Screens vs. Grinders...or is it time for something new?
The composition of municipal wastewater is changing. We are seeing improved efficiency in appliances – low-flow toilets and high-pressure showers – leading to a more concentrated wastewater. This, in combination with high volumes of fibrous material such as ‘flushable’ wipes is forcing suppliers, designers and end-users alike to focus on a major challenge – how do we keep it moving?
In response to this new demand on collection systems, a call for more innovative and robust technologies is sounding. However, before we look ahead at what is new, an understanding of the ‘now’ is key to knowing how we can improve. Here is a quick look at the benefits and considerations for the two most commonly used technologies available that try to address the issues of congestion and blockages in wastewater collection systems.
In small to medium sized pumping stations, grinders can be an effective means to reduce the size of solids passing through the system. They are typically installed upstream of the pumps, on the inlet to the station, with the idea to shred everything that enters the station. It is possible to reduce plugging of pumps by use of a grinder, but this does not come without sacrifice.
Deferring the problem
From a process standpoint, shredding up rags and debris may eliminate the problem at source, but it does not solve it holistically. By shredding up solids to a smaller size, it may cause larger rag balls to form downstream or potentially reduce the capture efficiency of screens and headworks equipment, at the plant.
In conventional activated sludge or extended air plants, screens commonly have larger openings. That means that rags which would otherwise be captured and removed from the process, may slip through and work their way into the plant, potentially plugging more sensitive equipment – or at a minimum, taking up space in the plant that would otherwise be used for treatment.
Cost of Maintenance and Ownership.
Grinders are a sacrificial piece of equipment – that is their purpose. They take the brunt of the wear with hopes that the pumps downstream will continue to operate smoothly. In applications with sand and grit present, grinders will last 2-5 years before a general overhaul is required. As grinders are difficult to source – i.e. carried by only a small list of reputable suppliers – rebuilds or replacement units are extremely costly. For the most basic grinders – rebuilds or cartridge exchanges can run in excess of $15,000 CDN. Furthermore, grinders add to the power consumption of a station with motors typically no smaller than 5 Hp. These motors often run continuously, 24-7, even when the pumps are not running.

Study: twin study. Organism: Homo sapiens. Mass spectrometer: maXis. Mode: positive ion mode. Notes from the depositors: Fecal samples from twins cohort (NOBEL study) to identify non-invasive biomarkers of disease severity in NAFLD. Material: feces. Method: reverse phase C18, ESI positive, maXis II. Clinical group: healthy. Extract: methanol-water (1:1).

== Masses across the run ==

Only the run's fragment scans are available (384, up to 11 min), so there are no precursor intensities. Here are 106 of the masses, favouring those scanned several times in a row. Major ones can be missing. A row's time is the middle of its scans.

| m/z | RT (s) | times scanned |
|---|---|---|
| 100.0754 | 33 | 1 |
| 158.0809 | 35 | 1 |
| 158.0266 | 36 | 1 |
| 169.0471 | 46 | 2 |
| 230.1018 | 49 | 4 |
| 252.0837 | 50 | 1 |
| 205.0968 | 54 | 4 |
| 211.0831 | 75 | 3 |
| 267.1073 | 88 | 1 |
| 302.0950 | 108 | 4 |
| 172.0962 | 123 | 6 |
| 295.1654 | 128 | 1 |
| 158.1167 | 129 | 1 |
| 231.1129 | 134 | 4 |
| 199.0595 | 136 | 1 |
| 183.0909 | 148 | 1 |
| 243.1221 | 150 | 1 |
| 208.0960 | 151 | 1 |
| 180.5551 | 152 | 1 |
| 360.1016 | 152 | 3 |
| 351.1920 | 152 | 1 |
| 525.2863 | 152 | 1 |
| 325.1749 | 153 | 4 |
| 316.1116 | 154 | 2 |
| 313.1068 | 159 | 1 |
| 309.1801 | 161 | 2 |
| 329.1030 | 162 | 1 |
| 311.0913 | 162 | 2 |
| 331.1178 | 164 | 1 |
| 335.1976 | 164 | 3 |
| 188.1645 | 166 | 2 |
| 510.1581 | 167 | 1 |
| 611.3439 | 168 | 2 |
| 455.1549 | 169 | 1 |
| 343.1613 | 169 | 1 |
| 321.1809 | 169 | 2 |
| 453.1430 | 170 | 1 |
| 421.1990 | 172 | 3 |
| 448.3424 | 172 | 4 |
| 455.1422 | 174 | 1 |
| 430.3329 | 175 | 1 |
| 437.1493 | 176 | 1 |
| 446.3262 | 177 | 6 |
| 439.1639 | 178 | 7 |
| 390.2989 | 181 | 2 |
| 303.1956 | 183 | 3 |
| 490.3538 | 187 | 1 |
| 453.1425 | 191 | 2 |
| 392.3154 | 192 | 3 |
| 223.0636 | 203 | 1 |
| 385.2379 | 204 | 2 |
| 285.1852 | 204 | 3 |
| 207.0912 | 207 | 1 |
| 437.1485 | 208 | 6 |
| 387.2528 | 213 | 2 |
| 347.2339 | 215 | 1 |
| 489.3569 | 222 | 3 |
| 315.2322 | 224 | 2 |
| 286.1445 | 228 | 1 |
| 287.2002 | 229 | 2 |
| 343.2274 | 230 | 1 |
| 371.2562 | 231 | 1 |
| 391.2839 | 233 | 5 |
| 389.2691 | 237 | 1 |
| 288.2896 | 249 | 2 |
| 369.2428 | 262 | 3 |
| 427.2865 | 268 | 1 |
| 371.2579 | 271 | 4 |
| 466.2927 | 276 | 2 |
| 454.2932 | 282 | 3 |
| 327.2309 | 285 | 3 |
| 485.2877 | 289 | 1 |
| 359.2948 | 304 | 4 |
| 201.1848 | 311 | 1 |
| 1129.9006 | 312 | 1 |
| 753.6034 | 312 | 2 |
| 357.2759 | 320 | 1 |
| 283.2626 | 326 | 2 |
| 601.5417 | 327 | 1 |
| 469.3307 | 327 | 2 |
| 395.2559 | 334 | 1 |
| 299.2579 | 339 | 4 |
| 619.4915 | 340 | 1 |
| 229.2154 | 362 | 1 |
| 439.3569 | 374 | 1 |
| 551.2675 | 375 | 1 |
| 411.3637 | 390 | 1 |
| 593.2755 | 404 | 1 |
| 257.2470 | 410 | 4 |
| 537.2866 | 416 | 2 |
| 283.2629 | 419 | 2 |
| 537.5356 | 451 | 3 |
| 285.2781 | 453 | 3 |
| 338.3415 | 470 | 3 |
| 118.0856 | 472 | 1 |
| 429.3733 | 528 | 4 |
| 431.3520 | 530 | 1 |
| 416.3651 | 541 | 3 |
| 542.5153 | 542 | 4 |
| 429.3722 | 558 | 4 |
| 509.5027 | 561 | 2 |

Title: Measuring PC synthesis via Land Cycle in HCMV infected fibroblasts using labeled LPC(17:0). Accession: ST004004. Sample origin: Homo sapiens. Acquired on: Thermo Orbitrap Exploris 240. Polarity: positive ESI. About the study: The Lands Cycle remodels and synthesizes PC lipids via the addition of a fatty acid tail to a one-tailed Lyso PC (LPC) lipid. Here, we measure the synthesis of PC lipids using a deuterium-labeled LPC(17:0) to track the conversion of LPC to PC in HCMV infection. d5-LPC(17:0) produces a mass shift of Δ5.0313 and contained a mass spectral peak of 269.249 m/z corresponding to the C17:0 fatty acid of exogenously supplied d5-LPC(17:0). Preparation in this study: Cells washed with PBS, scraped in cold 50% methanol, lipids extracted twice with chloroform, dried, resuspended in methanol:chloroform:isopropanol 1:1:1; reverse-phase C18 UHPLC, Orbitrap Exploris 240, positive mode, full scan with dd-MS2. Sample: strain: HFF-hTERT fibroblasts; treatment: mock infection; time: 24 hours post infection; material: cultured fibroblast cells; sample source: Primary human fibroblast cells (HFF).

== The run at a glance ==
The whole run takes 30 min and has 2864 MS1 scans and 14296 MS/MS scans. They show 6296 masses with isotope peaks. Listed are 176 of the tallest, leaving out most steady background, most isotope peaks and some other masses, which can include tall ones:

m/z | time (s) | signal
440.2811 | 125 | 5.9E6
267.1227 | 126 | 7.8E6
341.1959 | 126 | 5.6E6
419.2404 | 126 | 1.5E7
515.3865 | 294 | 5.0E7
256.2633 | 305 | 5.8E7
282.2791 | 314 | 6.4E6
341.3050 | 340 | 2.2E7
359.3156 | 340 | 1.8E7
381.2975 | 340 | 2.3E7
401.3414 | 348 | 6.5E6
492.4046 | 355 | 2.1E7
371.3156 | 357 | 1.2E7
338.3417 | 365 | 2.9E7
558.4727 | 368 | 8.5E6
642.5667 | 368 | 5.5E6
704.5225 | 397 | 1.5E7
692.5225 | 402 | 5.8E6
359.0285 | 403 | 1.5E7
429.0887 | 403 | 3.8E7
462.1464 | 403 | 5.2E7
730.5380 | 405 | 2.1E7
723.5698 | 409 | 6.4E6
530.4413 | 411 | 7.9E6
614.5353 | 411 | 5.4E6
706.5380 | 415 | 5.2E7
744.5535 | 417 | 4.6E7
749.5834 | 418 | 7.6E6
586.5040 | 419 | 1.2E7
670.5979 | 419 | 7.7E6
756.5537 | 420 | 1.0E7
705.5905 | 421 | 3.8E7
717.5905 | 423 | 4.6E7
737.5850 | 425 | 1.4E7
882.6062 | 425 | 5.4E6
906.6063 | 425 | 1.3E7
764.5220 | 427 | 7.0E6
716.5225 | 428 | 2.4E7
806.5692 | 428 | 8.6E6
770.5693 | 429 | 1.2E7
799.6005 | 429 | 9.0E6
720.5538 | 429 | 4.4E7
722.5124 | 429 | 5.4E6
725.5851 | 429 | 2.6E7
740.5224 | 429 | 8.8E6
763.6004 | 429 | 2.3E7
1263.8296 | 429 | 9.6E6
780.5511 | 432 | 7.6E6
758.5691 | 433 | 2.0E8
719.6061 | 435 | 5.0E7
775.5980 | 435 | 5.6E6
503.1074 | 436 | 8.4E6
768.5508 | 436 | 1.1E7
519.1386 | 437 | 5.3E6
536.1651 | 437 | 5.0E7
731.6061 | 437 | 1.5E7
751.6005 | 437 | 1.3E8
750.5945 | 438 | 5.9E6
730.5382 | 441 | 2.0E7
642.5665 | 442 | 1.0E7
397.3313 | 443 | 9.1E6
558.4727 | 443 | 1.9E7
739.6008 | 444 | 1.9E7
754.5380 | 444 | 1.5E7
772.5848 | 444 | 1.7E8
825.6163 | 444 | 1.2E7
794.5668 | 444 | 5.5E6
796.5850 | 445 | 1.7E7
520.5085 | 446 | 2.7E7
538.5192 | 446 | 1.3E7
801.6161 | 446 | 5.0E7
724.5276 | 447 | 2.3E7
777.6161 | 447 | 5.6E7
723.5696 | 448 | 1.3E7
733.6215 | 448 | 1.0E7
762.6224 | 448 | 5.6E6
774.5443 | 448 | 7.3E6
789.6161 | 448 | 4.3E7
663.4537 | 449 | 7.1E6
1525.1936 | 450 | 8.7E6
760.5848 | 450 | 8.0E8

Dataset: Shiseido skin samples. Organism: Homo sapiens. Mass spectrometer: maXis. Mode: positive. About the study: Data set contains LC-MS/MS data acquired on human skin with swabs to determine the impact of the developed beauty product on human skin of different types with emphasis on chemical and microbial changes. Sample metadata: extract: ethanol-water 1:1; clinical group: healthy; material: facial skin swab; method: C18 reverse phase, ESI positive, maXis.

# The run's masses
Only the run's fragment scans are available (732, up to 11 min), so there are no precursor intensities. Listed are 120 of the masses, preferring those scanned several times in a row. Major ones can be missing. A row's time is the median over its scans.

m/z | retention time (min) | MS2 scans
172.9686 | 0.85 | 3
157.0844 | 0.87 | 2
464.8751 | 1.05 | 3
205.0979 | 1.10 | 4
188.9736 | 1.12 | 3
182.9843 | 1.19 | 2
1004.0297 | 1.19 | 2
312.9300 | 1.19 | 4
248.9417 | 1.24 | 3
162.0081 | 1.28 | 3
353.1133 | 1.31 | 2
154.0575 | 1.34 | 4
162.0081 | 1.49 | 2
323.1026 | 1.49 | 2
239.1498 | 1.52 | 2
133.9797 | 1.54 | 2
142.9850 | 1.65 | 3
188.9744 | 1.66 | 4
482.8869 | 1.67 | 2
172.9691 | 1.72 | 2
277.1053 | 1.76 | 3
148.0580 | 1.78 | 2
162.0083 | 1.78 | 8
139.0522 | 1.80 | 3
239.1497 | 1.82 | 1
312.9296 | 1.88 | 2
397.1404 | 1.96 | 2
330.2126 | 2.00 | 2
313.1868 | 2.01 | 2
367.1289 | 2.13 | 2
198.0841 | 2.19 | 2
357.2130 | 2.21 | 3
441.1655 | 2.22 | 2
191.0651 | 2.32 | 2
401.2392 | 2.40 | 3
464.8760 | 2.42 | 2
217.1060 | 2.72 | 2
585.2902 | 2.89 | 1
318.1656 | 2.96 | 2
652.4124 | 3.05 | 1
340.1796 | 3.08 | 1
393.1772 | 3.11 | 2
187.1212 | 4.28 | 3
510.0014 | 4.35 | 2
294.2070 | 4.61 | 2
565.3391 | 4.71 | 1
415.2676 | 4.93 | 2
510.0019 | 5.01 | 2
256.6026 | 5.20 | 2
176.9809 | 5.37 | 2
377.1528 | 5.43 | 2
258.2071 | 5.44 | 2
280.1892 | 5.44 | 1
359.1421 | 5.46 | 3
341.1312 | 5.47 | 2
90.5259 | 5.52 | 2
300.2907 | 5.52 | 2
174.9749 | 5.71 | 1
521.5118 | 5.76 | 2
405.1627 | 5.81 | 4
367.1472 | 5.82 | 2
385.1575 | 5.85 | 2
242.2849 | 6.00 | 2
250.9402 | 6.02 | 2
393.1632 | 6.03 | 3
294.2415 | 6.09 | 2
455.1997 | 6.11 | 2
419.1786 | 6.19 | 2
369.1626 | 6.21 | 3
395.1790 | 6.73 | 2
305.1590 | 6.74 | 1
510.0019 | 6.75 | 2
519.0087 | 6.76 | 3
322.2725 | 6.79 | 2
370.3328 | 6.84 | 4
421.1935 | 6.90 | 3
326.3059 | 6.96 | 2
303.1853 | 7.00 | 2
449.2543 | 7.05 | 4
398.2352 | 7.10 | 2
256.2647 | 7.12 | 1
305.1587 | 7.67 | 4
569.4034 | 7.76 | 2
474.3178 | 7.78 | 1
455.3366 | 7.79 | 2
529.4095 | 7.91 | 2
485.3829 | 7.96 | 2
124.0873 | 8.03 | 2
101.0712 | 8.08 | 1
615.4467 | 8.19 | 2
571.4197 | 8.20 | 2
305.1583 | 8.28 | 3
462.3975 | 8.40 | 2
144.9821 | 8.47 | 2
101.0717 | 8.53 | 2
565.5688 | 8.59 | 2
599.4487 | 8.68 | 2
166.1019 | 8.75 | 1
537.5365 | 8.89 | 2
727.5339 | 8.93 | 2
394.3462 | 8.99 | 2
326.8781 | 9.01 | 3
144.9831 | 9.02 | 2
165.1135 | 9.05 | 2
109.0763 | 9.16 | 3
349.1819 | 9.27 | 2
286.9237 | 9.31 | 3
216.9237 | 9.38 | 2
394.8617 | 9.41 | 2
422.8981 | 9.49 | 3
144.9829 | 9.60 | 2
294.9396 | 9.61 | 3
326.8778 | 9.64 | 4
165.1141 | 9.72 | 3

Mechanical Screens in Pumping Stations / Collections
Not as commonly used as grinders, screens serve the same purpose, to eliminate pump related issues at the source. Screens, like grinders are typically installed up-stream of the pumps, extending from the bottom of the inlet channel to above grade, discharging to a bin or hopper, which is located at grade level. From a process standpoint, the big advantage is that screens will actually remove inorganics from the system rather than passing the problem downstream. However, with a majority of stations being remote or unmanned, this poses a new set of challenges.
What to do with the screenings?
In the most straightforward applications of screens in pumping stations, screenings removal is required. Screenings are commonly taken to landfill for disposal. However, landfills will rarely accept sanitary waste, or wet screenings, so more ancillary equipment may be required to bring screenings in compliance with landfill requirements. Even basic removal of screenings can be a challenge in remote locations and adds to the cost of operating a station. In locations near residential areas, consideration for odour control may also be required. These challenges are often enough to eliminate screens as a viable option for pumping stations within collection systems.
CAPEX vs. OPEX
Another reason that screens are rarely found in pumping stations is their cost. The capital expenditure to procure and install a screen far exceeds that of a grinder (for the same station), but the running costs are much lower. There are fewer wear parts when compared with grinders and they are driven with motors that do not typically exceed 3Hp. They run intermittently, and are commonly controlled to maintain a calculated head loss across the unit.
Perhaps, time for something new?
In consideration of the advantages and drawbacks for each technology, KSB has designed something new that leverages the advantages of a screen but eliminates the issue of waste management.
KSB’s AmaDS3 Pumping Station is a revolutionary new concept whereby small inclined perforated plate screens capture solids before they ever have to pass through the pumps. During the run cycle of the station, the screens are flushed clean and solids are passed out of the station alleviating the need for large bins and disposal of waste.
Stopping solids from passing through the pumps also adds a level of reliability and addresses an issue that has traditionally limited the versatility of wastewater pumps in high flow, low head applications. Requirements for large solids free passages in wastewater pumps lower the efficiency of the pump and also limit the head, especially in low flow applications. The AmaDS3 Pumping Station addresses this issue and allows KSB to use smaller, more efficient pumps with lower solids free passages, for the same application.
Check out the animation below to see how this revolutionary approach works.
KSB's solids separation solution: the AmaDS